The Maryland public school system has now made this a habit: ranking first in nation for the fourth consecutive year, according to an independent national report being released today.
Education Week, the nation's leading education newspaper, looked at data in six critical categories over the past four years, and once again found that Maryland's state education system ranked at the head of the class.
Maryland's grade of B+ placed at the top of the list in Education Week's annual "Quality Counts" tally. Massachusetts, New York, and Virginia followed Maryland, with B grades. As has been the case since the report's inception, most states received grades in the C ranges or below.
Interim State Superintendent of Schools Bernard Sadusky said that Maryland has never wavered from the goal of having the highest quality schools in every neighborhood.
"Schools are only as good as the school in your neighborhood, where your child or grandchild goes to class, or where you work as a teacher," Dr. Sadusky said. "Education Week's detailed analysis offers us a positive review of our efforts, and we are immensely proud of the ranking. We use it as fuel to redouble our efforts to strengthen every classroom."
Maryland has not been treading water since gaining the top slot in the nation in 2009. In 2010, Maryland became one of a few reform-oriented states to be awarded a portion of the federal government's $4.3 billion Race to the Top funding, which has helped the State strengthen standards for students and educators, build a new data warehouse, and improve educator evaluation. Just last month, Maryland received an additional four-year $50 million federal grant to help continue its reform efforts in critical early childhood education programs.
Maryland's 2012 ranking in Quality Counts is based on State education policies and student performance that reflect nearly two decades of work under recently retired State Superintendent Nancy S. Grasmick and Dr. Sadusky to solidify the preK-12 curriculum; state accountability and standards; educator effectiveness; and work on school readiness, high school reform, and preparation for college and the workplace.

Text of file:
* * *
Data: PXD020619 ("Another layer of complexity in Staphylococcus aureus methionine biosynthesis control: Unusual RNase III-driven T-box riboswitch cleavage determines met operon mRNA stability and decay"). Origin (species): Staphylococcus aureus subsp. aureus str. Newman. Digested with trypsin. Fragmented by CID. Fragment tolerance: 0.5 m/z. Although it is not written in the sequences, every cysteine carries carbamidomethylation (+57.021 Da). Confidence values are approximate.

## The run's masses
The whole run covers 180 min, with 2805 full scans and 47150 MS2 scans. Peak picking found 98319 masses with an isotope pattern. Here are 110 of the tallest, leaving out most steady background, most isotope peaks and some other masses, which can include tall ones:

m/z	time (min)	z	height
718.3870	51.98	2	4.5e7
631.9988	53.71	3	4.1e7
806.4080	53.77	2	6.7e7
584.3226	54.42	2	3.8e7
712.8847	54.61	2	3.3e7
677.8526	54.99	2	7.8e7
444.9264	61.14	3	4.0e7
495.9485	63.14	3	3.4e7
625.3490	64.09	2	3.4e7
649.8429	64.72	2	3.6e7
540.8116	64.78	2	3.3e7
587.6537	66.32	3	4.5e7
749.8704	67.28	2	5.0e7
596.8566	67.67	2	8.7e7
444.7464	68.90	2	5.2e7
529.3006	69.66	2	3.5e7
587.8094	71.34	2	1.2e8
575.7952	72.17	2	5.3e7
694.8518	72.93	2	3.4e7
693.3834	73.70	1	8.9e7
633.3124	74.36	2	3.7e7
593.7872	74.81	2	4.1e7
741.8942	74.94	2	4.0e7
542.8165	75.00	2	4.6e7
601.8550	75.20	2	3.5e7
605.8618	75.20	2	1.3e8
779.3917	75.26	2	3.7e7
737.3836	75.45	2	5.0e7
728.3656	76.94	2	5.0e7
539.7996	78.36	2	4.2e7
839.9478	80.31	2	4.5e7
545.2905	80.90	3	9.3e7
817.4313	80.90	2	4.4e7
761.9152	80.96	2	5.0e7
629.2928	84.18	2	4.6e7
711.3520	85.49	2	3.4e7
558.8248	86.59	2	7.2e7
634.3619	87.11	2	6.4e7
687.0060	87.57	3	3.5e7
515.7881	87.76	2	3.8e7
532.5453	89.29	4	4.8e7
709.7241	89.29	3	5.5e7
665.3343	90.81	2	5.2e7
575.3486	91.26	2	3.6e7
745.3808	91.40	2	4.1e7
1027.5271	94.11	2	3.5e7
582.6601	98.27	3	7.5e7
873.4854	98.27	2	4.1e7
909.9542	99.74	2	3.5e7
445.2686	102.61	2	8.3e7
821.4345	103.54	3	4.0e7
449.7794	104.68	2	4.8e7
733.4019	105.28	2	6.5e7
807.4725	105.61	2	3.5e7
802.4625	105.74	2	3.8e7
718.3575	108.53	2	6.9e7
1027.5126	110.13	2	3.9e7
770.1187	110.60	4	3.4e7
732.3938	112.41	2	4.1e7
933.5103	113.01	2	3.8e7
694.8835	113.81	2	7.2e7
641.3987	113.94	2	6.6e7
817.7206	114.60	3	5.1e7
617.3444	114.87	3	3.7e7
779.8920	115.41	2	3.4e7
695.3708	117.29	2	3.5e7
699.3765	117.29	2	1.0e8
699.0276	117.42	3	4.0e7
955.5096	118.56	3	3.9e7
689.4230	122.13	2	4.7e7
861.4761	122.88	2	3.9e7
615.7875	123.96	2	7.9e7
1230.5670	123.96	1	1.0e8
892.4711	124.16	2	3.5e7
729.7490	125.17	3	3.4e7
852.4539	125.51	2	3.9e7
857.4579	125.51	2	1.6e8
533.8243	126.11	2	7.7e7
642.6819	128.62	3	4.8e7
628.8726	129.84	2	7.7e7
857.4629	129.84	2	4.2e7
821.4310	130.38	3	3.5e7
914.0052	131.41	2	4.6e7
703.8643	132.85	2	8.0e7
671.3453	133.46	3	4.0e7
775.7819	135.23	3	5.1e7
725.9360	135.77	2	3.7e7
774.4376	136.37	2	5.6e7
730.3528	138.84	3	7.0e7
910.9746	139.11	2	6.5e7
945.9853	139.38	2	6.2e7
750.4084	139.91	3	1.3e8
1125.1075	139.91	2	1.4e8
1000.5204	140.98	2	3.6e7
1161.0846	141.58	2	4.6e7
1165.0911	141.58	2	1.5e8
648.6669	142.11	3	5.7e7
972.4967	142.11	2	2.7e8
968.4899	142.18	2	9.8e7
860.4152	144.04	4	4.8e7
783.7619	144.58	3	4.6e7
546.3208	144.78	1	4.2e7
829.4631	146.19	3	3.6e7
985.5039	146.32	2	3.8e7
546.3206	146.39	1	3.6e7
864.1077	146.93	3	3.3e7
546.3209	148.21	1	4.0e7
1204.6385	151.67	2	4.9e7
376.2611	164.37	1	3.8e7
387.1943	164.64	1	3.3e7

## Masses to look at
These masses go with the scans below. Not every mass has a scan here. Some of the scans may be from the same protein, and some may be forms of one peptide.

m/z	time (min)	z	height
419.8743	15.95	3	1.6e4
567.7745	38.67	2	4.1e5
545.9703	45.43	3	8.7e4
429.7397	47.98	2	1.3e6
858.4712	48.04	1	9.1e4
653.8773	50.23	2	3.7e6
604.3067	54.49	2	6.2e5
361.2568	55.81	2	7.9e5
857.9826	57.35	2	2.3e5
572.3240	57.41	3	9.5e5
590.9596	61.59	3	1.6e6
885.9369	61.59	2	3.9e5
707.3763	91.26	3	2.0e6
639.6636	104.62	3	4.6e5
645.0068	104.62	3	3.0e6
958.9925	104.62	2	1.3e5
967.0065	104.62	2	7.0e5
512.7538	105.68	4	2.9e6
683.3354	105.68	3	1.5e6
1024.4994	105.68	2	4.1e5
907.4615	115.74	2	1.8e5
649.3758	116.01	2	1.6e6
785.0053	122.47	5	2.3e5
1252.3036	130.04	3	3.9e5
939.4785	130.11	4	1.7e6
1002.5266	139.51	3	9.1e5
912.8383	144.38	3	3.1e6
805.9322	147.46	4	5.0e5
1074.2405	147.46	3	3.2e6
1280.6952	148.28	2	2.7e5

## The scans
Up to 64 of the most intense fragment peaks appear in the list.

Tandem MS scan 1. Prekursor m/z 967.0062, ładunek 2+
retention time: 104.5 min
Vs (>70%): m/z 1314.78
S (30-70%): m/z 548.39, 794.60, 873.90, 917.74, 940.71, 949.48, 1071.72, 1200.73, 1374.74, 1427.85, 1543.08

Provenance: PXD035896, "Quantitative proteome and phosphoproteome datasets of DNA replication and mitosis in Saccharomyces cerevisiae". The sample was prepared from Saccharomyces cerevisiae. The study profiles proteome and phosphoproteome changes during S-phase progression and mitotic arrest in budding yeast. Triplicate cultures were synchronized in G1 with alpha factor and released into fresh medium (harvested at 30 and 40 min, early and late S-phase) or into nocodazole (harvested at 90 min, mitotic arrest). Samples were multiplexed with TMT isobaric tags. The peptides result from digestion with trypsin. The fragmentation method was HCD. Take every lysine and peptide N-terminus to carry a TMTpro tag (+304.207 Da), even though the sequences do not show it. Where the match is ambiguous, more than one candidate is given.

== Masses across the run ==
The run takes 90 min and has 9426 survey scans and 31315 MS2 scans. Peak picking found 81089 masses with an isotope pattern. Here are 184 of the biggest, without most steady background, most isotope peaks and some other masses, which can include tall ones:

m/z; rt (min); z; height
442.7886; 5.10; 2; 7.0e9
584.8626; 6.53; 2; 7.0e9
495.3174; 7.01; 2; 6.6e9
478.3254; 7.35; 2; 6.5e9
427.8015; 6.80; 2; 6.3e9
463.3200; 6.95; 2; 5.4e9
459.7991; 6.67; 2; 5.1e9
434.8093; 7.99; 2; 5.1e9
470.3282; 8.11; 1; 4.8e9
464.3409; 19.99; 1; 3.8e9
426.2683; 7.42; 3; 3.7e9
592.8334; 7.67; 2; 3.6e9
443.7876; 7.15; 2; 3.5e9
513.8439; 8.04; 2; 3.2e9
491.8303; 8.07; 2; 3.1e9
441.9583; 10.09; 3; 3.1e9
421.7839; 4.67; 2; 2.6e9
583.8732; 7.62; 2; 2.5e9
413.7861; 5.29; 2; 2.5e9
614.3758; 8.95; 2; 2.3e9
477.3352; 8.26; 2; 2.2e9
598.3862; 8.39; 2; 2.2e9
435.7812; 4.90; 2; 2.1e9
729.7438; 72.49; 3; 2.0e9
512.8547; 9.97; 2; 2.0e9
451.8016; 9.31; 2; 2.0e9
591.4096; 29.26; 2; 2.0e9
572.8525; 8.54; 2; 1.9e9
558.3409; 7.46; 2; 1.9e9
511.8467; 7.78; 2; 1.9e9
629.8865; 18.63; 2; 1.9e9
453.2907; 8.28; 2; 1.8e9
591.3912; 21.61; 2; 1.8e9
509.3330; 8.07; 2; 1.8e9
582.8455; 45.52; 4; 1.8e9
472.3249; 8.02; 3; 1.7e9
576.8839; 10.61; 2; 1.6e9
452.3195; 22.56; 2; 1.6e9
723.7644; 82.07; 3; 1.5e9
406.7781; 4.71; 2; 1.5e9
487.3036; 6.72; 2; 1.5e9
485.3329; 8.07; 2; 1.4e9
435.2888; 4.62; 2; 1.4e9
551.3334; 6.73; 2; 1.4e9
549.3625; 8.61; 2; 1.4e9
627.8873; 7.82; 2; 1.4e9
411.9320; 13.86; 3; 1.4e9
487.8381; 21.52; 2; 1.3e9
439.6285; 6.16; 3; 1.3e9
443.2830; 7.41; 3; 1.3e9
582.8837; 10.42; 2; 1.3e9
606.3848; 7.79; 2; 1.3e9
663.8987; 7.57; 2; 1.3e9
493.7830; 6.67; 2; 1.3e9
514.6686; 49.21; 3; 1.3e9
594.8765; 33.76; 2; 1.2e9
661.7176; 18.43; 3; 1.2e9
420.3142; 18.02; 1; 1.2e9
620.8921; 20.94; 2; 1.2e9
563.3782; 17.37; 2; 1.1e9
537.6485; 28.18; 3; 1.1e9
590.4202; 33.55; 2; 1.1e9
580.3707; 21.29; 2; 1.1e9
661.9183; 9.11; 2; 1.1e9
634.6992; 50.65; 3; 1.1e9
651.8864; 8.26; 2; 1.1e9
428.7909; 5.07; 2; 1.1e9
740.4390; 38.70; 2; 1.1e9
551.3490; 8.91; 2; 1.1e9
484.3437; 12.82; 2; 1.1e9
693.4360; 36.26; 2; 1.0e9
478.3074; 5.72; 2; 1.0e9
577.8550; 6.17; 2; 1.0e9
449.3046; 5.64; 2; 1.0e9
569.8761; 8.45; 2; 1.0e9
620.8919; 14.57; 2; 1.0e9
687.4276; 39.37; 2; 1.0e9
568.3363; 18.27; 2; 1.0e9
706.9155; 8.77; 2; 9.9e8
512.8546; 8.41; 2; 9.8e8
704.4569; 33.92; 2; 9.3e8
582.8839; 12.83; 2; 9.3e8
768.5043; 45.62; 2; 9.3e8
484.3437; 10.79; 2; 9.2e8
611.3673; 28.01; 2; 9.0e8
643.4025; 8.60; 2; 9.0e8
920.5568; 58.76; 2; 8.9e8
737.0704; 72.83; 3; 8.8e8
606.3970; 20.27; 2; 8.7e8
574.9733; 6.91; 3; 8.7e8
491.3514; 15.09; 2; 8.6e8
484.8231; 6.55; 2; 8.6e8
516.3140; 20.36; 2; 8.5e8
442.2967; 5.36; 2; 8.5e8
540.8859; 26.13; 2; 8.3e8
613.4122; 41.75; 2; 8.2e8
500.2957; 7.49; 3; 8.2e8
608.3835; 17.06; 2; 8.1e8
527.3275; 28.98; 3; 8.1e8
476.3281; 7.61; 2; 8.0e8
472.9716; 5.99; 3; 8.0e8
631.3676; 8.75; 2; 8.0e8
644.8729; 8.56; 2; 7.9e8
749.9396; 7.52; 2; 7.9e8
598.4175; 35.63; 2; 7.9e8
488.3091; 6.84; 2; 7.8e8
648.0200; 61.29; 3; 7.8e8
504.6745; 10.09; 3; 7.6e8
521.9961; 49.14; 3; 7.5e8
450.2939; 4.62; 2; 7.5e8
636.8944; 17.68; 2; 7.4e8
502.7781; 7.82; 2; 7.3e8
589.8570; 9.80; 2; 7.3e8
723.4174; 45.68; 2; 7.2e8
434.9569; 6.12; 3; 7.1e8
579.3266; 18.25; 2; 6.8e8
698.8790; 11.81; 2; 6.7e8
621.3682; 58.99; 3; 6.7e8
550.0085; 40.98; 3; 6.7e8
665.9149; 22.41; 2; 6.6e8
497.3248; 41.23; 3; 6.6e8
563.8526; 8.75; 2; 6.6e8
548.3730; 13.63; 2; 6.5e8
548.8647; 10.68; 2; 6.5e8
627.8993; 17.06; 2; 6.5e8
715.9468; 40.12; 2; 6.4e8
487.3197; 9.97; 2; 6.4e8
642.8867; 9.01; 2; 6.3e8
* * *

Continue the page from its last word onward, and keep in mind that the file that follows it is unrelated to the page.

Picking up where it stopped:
Quality Counts uses more than 100 indicators to develop its report, making it what many believe is the most broad-based look at educational quality that is currently available. Individual grades reported by Education Week show Maryland's consistent strength throughout the report card.
- Chance for Success – Maryland received a B+ grade. This category includes such factors as parental education, family income, student performance, and graduation rates.
- K-12 Achievement – Maryland received a B grade (up from a B- last year). This category includes National Assessment of Educational Progress (NAEP) scores and an analysis of achievement gaps. This grade ranked third in the nation.
- Transitions and Alignment – Maryland tied for first in the nation with an A grade (2011 data). This category includes early childhood education, college readiness policies, and workforce policies.
- School Finance – Maryland received a B+ grade. This category is based on school funding and equity in finance.
- Standards, Assessments, and Accountability– Maryland received a B+ grade. Maryland has a long history of high standards and detailed statewide accountability programs.
- The Teaching Profession – Maryland ranked third in the nation with a B grade (up from fifth last year). Maryland continues to improve the quality of its education workforce.
Today's announcement by Education Week continues Maryland's long history of success in the annual review. Maryland has consistently worked to strengthen policies and improve student achievement. The State placed third in 2008, the first year the publication issued a comprehensive ranking, before gaining the top spot for the first time in the 2009 "Quality Counts" report. Maryland's lead on the rest of the nation grew with the 2010 report, and its success has been confirmed over the past two years.
"None of this success would be possible without the efforts of the staff of the Maryland State Department of Education, members of the Maryland State Board of Education, and local system superintendents, administrators, and teachers for continuing to shine a spotlight on improving student achievement," Dr. Sadusky said. "Our schools benefit greatly from being a bipartisan issue in our State, and we've had strong and consistent support from the Governor, the Maryland General Assembly, educators, parents, business leaders, and the public at large."
Most of the state-level data gathered by Education Week comes from a policy survey of the states conducted in the summer and fall of 2011. In addition, the publication draws on data from such organizations as the U.S. Department of Education, U.S. Bureau of the Census, and the American Federation of Teachers.
For more information, see the Education Week website, www.edweek.org.